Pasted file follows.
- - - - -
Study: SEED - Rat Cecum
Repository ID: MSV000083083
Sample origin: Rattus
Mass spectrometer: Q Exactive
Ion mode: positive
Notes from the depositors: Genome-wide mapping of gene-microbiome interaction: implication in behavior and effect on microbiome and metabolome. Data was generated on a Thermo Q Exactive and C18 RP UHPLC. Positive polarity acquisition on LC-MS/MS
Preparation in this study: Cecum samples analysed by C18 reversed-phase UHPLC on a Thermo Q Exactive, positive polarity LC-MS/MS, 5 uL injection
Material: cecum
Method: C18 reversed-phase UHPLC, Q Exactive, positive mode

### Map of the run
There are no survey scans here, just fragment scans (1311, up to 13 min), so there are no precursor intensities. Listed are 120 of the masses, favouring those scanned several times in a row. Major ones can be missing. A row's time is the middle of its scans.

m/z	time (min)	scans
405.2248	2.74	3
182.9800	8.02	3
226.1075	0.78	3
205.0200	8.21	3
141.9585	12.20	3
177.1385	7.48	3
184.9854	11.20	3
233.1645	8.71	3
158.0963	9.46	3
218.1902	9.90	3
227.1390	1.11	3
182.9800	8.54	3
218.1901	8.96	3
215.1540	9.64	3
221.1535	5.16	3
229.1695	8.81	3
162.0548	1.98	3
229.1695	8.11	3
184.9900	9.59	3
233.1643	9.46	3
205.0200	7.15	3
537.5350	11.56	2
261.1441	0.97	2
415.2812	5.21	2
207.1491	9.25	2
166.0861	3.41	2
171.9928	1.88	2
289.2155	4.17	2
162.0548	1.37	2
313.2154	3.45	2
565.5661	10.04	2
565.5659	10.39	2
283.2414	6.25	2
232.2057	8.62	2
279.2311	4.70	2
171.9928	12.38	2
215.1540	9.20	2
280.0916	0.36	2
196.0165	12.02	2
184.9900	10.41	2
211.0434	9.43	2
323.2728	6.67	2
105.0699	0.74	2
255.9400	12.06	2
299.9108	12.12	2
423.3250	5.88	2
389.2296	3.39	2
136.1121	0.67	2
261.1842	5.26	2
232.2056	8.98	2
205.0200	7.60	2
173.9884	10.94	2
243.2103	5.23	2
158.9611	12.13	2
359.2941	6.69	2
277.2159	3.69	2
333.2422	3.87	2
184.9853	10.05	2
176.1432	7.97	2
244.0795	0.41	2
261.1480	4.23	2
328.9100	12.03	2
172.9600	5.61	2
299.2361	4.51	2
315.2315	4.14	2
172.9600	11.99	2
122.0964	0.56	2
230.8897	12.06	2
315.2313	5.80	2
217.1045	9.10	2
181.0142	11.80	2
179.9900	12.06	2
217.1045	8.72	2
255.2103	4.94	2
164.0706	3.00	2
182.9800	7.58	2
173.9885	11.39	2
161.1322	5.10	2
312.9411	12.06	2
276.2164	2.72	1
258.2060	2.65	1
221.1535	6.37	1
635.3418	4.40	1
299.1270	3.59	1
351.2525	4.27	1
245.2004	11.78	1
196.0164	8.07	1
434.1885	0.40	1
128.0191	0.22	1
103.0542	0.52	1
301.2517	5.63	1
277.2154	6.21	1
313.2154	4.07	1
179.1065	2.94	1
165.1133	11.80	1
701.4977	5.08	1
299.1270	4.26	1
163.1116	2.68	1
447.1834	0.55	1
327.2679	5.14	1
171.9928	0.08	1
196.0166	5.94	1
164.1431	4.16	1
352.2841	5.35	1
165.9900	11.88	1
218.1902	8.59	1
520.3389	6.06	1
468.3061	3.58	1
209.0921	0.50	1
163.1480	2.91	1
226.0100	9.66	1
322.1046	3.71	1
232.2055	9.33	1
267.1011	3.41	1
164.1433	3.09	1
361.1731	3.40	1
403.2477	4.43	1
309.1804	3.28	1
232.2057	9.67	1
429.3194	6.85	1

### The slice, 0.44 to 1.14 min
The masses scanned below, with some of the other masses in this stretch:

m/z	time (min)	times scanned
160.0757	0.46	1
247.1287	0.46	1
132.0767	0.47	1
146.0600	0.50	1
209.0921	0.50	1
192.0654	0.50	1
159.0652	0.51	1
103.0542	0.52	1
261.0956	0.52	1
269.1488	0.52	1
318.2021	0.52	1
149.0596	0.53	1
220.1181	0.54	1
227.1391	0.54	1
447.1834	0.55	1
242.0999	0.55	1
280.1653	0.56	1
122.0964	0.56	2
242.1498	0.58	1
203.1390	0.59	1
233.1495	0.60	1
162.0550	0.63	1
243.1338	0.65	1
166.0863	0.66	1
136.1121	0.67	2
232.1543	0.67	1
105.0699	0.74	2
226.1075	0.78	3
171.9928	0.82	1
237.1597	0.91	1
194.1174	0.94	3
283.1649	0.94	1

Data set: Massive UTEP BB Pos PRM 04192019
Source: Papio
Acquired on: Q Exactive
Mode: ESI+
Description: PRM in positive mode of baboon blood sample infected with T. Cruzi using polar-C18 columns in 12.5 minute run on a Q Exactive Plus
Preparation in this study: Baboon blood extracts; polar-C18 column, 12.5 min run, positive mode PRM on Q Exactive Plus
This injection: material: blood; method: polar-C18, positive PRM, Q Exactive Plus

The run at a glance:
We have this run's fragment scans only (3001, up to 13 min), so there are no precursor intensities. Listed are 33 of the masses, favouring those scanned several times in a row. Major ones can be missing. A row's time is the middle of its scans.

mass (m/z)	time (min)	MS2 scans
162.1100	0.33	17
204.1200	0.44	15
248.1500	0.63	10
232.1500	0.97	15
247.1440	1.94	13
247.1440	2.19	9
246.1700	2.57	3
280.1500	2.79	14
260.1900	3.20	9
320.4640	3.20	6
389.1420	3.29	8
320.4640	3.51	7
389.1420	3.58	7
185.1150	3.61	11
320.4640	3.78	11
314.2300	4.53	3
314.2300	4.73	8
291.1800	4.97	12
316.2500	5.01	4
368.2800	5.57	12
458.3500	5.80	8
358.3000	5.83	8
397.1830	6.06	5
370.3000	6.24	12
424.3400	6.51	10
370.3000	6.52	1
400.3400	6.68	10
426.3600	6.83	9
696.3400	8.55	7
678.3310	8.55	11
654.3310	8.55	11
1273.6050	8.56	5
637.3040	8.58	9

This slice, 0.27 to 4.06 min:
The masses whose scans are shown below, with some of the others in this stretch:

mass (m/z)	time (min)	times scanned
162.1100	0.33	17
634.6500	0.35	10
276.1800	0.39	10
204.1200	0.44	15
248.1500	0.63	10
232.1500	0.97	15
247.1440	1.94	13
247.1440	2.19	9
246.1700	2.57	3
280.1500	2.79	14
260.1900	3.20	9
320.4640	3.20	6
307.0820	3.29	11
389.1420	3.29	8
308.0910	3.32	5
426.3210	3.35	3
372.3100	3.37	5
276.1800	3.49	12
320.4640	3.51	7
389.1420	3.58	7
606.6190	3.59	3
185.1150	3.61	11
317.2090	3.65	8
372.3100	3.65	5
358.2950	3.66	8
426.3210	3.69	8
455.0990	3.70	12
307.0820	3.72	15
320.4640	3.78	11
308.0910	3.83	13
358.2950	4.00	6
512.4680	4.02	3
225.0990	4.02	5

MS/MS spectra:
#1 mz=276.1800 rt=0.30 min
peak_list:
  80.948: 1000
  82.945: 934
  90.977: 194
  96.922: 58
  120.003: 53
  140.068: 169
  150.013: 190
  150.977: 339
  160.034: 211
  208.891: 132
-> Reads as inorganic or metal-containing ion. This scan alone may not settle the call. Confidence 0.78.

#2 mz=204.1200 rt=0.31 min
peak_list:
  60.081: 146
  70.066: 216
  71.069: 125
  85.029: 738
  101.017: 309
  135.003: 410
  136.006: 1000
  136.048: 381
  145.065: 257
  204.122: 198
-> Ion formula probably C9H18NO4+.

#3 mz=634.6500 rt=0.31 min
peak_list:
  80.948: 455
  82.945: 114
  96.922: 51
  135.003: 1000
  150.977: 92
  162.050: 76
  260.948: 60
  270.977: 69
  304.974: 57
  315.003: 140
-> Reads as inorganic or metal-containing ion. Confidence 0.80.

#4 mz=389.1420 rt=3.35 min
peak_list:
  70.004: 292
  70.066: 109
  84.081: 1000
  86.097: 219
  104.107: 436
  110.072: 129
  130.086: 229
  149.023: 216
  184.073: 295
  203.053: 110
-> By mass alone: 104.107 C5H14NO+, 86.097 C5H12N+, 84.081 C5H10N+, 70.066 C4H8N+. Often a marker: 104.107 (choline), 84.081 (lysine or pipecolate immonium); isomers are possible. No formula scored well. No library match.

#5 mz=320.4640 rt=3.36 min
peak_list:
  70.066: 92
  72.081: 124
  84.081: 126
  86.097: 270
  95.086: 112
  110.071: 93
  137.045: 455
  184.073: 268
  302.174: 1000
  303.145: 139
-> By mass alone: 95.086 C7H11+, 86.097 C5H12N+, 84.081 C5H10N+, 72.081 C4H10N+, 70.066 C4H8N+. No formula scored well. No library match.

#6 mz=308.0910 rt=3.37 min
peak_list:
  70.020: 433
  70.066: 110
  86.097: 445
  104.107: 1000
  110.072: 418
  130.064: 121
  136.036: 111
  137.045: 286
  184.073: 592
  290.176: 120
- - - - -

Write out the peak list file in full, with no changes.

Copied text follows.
Study: SEED - Rat Cecum
Repository ID: MSV000083083
Sample origin: Rattus
Mass spectrometer: Q Exactive
Ion mode: positive
Notes from the depositors: Genome-wide mapping of gene-microbiome interaction: implication in behavior and effect on microbiome and metabolome. Data was generated on a Thermo Q Exactive and C18 RP UHPLC. Positive polarity acquisition on LC-MS/MS
Preparation in this study: Cecum samples analysed by C18 reversed-phase UHPLC on a Thermo Q Exactive, positive polarity LC-MS/MS, 5 uL injection
Material: cecum
Method: C18 reversed-phase UHPLC, Q Exactive, positive mode

### Map of the run
There are no survey scans here, just fragment scans (1311, up to 13 min), so there are no precursor intensities. Listed are 120 of the masses, favouring those scanned several times in a row. Major ones can be missing. A row's time is the middle of its scans.

m/z	time (min)	scans
405.2248	2.74	3
182.9800	8.02	3
226.1075	0.78	3
205.0200	8.21	3
141.9585	12.20	3
177.1385	7.48	3
184.9854	11.20	3
233.1645	8.71	3
158.0963	9.46	3
218.1902	9.90	3
227.1390	1.11	3
182.9800	8.54	3
218.1901	8.96	3
215.1540	9.64	3
221.1535	5.16	3
229.1695	8.81	3
162.0548	1.98	3
229.1695	8.11	3
184.9900	9.59	3
233.1643	9.46	3
205.0200	7.15	3
537.5350	11.56	2
261.1441	0.97	2
415.2812	5.21	2
207.1491	9.25	2
166.0861	3.41	2
171.9928	1.88	2
289.2155	4.17	2
162.0548	1.37	2
313.2154	3.45	2
565.5661	10.04	2
565.5659	10.39	2
283.2414	6.25	2
232.2057	8.62	2
279.2311	4.70	2
171.9928	12.38	2
215.1540	9.20	2
280.0916	0.36	2
196.0165	12.02	2
184.9900	10.41	2
211.0434	9.43	2
323.2728	6.67	2
105.0699	0.74	2
255.9400	12.06	2
299.9108	12.12	2
423.3250	5.88	2
389.2296	3.39	2
136.1121	0.67	2
261.1842	5.26	2
232.2056	8.98	2
205.0200	7.60	2
173.9884	10.94	2
243.2103	5.23	2
158.9611	12.13	2
359.2941	6.69	2
277.2159	3.69	2
333.2422	3.87	2
184.9853	10.05	2
176.1432	7.97	2
244.0795	0.41	2
261.1480	4.23	2
328.9100	12.03	2
172.9600	5.61	2
299.2361	4.51	2
315.2315	4.14	2
172.9600	11.99	2
122.0964	0.56	2
230.8897	12.06	2
315.2313	5.80	2
217.1045	9.10	2
181.0142	11.80	2
179.9900	12.06	2
217.1045	8.72	2
255.2103	4.94	2
164.0706	3.00	2
182.9800	7.58	2
173.9885	11.39	2
161.1322	5.10	2
312.9411	12.06	2
276.2164	2.72	1
258.2060	2.65	1
221.1535	6.37	1
635.3418	4.40	1
299.1270	3.59	1
351.2525	4.27	1
245.2004	11.78	1
196.0164	8.07	1
434.1885	0.40	1
128.0191	0.22	1
103.0542	0.52	1
301.2517	5.63	1
277.2154	6.21	1
313.2154	4.07	1
179.1065	2.94	1
165.1133	11.80	1
701.4977	5.08	1
299.1270	4.26	1
163.1116	2.68	1
447.1834	0.55	1
327.2679	5.14	1
171.9928	0.08	1
196.0166	5.94	1
164.1431	4.16	1
352.2841	5.35	1
165.9900	11.88	1
218.1902	8.59	1
520.3389	6.06	1
468.3061	3.58	1
209.0921	0.50	1
163.1480	2.91	1
226.0100	9.66	1
322.1046	3.71	1
232.2055	9.33	1
267.1011	3.41	1
164.1433	3.09	1
361.1731	3.40	1
403.2477	4.43	1
309.1804	3.28	1
232.2057	9.67	1
429.3194	6.85	1

### The slice, 0.44 to 1.14 min
The masses scanned below, with some of the other masses in this stretch:

m/z	time (min)	times scanned
160.0757	0.46	1
247.1287	0.46	1
132.0767	0.47	1
146.0600	0.50	1
209.0921	0.50	1
192.0654	0.50	1
159.0652	0.51	1
103.0542	0.52	1
261.0956	0.52	1
269.1488	0.52	1
318.2021	0.52	1
149.0596	0.53	1
220.1181	0.54	1
227.1391	0.54	1
447.1834	0.55	1
242.0999	0.55	1
280.1653	0.56	1
122.0964	0.56	2
242.1498	0.58	1
203.1390	0.59	1
233.1495	0.60	1
162.0550	0.63	1
243.1338	0.65	1
166.0863	0.66	1
136.1121	0.67	2
232.1543	0.67	1
105.0699	0.74	2
226.1075	0.78	3
171.9928	0.82	1
237.1597	0.91	1
194.1174	0.94	3
283.1649	0.94	1

Data set: Massive UTEP BB Pos PRM 04192019
Source: Papio
Acquired on: Q Exactive
Mode: ESI+
Description: PRM in positive mode of baboon blood sample infected with T. Cruzi using polar-C18 columns in 12.5 minute run on a Q Exactive Plus
Preparation in this study: Baboon blood extracts; polar-C18 column, 12.5 min run, positive mode PRM on Q Exactive Plus
This injection: material: blood; method: polar-C18, positive PRM, Q Exactive Plus

The run at a glance:
We have this run's fragment scans only (3001, up to 13 min), so there are no precursor intensities. Listed are 33 of the masses, favouring those scanned several times in a row. Major ones can be missing. A row's time is the middle of its scans.

mass (m/z)	time (min)	MS2 scans
162.1100	0.33	17
204.1200	0.44	15
248.1500	0.63	10
232.1500	0.97	15
247.1440	1.94	13
247.1440	2.19	9
246.1700	2.57	3
280.1500	2.79	14
260.1900	3.20	9
320.4640	3.20	6
389.1420	3.29	8
320.4640	3.51	7
389.1420	3.58	7
185.1150	3.61	11
320.4640	3.78	11
314.2300	4.53	3
314.2300	4.73	8
291.1800	4.97	12
316.2500	5.01	4
368.2800	5.57	12
458.3500	5.80	8
358.3000	5.83	8
397.1830	6.06	5
370.3000	6.24	12
424.3400	6.51	10
370.3000	6.52	1
400.3400	6.68	10
426.3600	6.83	9
696.3400	8.55	7
678.3310	8.55	11
654.3310	8.55	11
1273.6050	8.56	5
637.3040	8.58	9

This slice, 0.27 to 4.06 min:
The masses whose scans are shown below, with some of the others in this stretch:

mass (m/z)	time (min)	times scanned
162.1100	0.33	17
634.6500	0.35	10
276.1800	0.39	10
204.1200	0.44	15
248.1500	0.63	10
232.1500	0.97	15
247.1440	1.94	13
247.1440	2.19	9
246.1700	2.57	3
280.1500	2.79	14
260.1900	3.20	9
320.4640	3.20	6
307.0820	3.29	11
389.1420	3.29	8
308.0910	3.32	5
426.3210	3.35	3
372.3100	3.37	5
276.1800	3.49	12
320.4640	3.51	7
389.1420	3.58	7
606.6190	3.59	3
185.1150	3.61	11
317.2090	3.65	8
372.3100	3.65	5
358.2950	3.66	8
426.3210	3.69	8
455.0990	3.70	12
307.0820	3.72	15
320.4640	3.78	11
308.0910	3.83	13
358.2950	4.00	6
512.4680	4.02	3
225.0990	4.02	5

MS/MS spectra:
#1 mz=276.1800 rt=0.30 min
peak_list:
  80.948: 1000
  82.945: 934
  90.977: 194
  96.922: 58
  120.003: 53
  140.068: 169
  150.013: 190
  150.977: 339
  160.034: 211
  208.891: 132
-> Reads as inorganic or metal-containing ion. This scan alone may not settle the call. Confidence 0.78.

#2 mz=204.1200 rt=0.31 min
peak_list:
  60.081: 146
  70.066: 216
  71.069: 125
  85.029: 738
  101.017: 309
  135.003: 410
  136.006: 1000
  136.048: 381
  145.065: 257
  204.122: 198
-> Ion formula probably C9H18NO4+.

#3 mz=634.6500 rt=0.31 min
peak_list:
  80.948: 455
  82.945: 114
  96.922: 51
  135.003: 1000
  150.977: 92
  162.050: 76
  260.948: 60
  270.977: 69
  304.974: 57
  315.003: 140
-> Reads as inorganic or metal-containing ion. Confidence 0.80.

#4 mz=389.1420 rt=3.35 min
peak_list:
  70.004: 292
  70.066: 109
  84.081: 1000
  86.097: 219
  104.107: 436
  110.072: 129
  130.086: 229
  149.023: 216
  184.073: 295
  203.053: 110
-> By mass alone: 104.107 C5H14NO+, 86.097 C5H12N+, 84.081 C5H10N+, 70.066 C4H8N+. Often a marker: 104.107 (choline), 84.081 (lysine or pipecolate immonium); isomers are possible. No formula scored well. No library match.

#5 mz=320.4640 rt=3.36 min
peak_list:
  70.066: 92
  72.081: 124
  84.081: 126
  86.097: 270
  95.086: 112
  110.071: 93
  137.045: 455
  184.073: 268
  302.174: 1000
  303.145: 139
-> By mass alone: 95.086 C7H11+, 86.097 C5H12N+, 84.081 C5H10N+, 72.081 C4H10N+, 70.066 C4H8N+. No formula scored well. No library match.

#6 mz=308.0910 rt=3.37 min
peak_list:
  70.020: 433
  70.066: 110
  86.097: 445
  104.107: 1000
  110.072: 418
  130.064: 121
  136.036: 111
  137.045: 286
  184.073: 592
  290.176: 120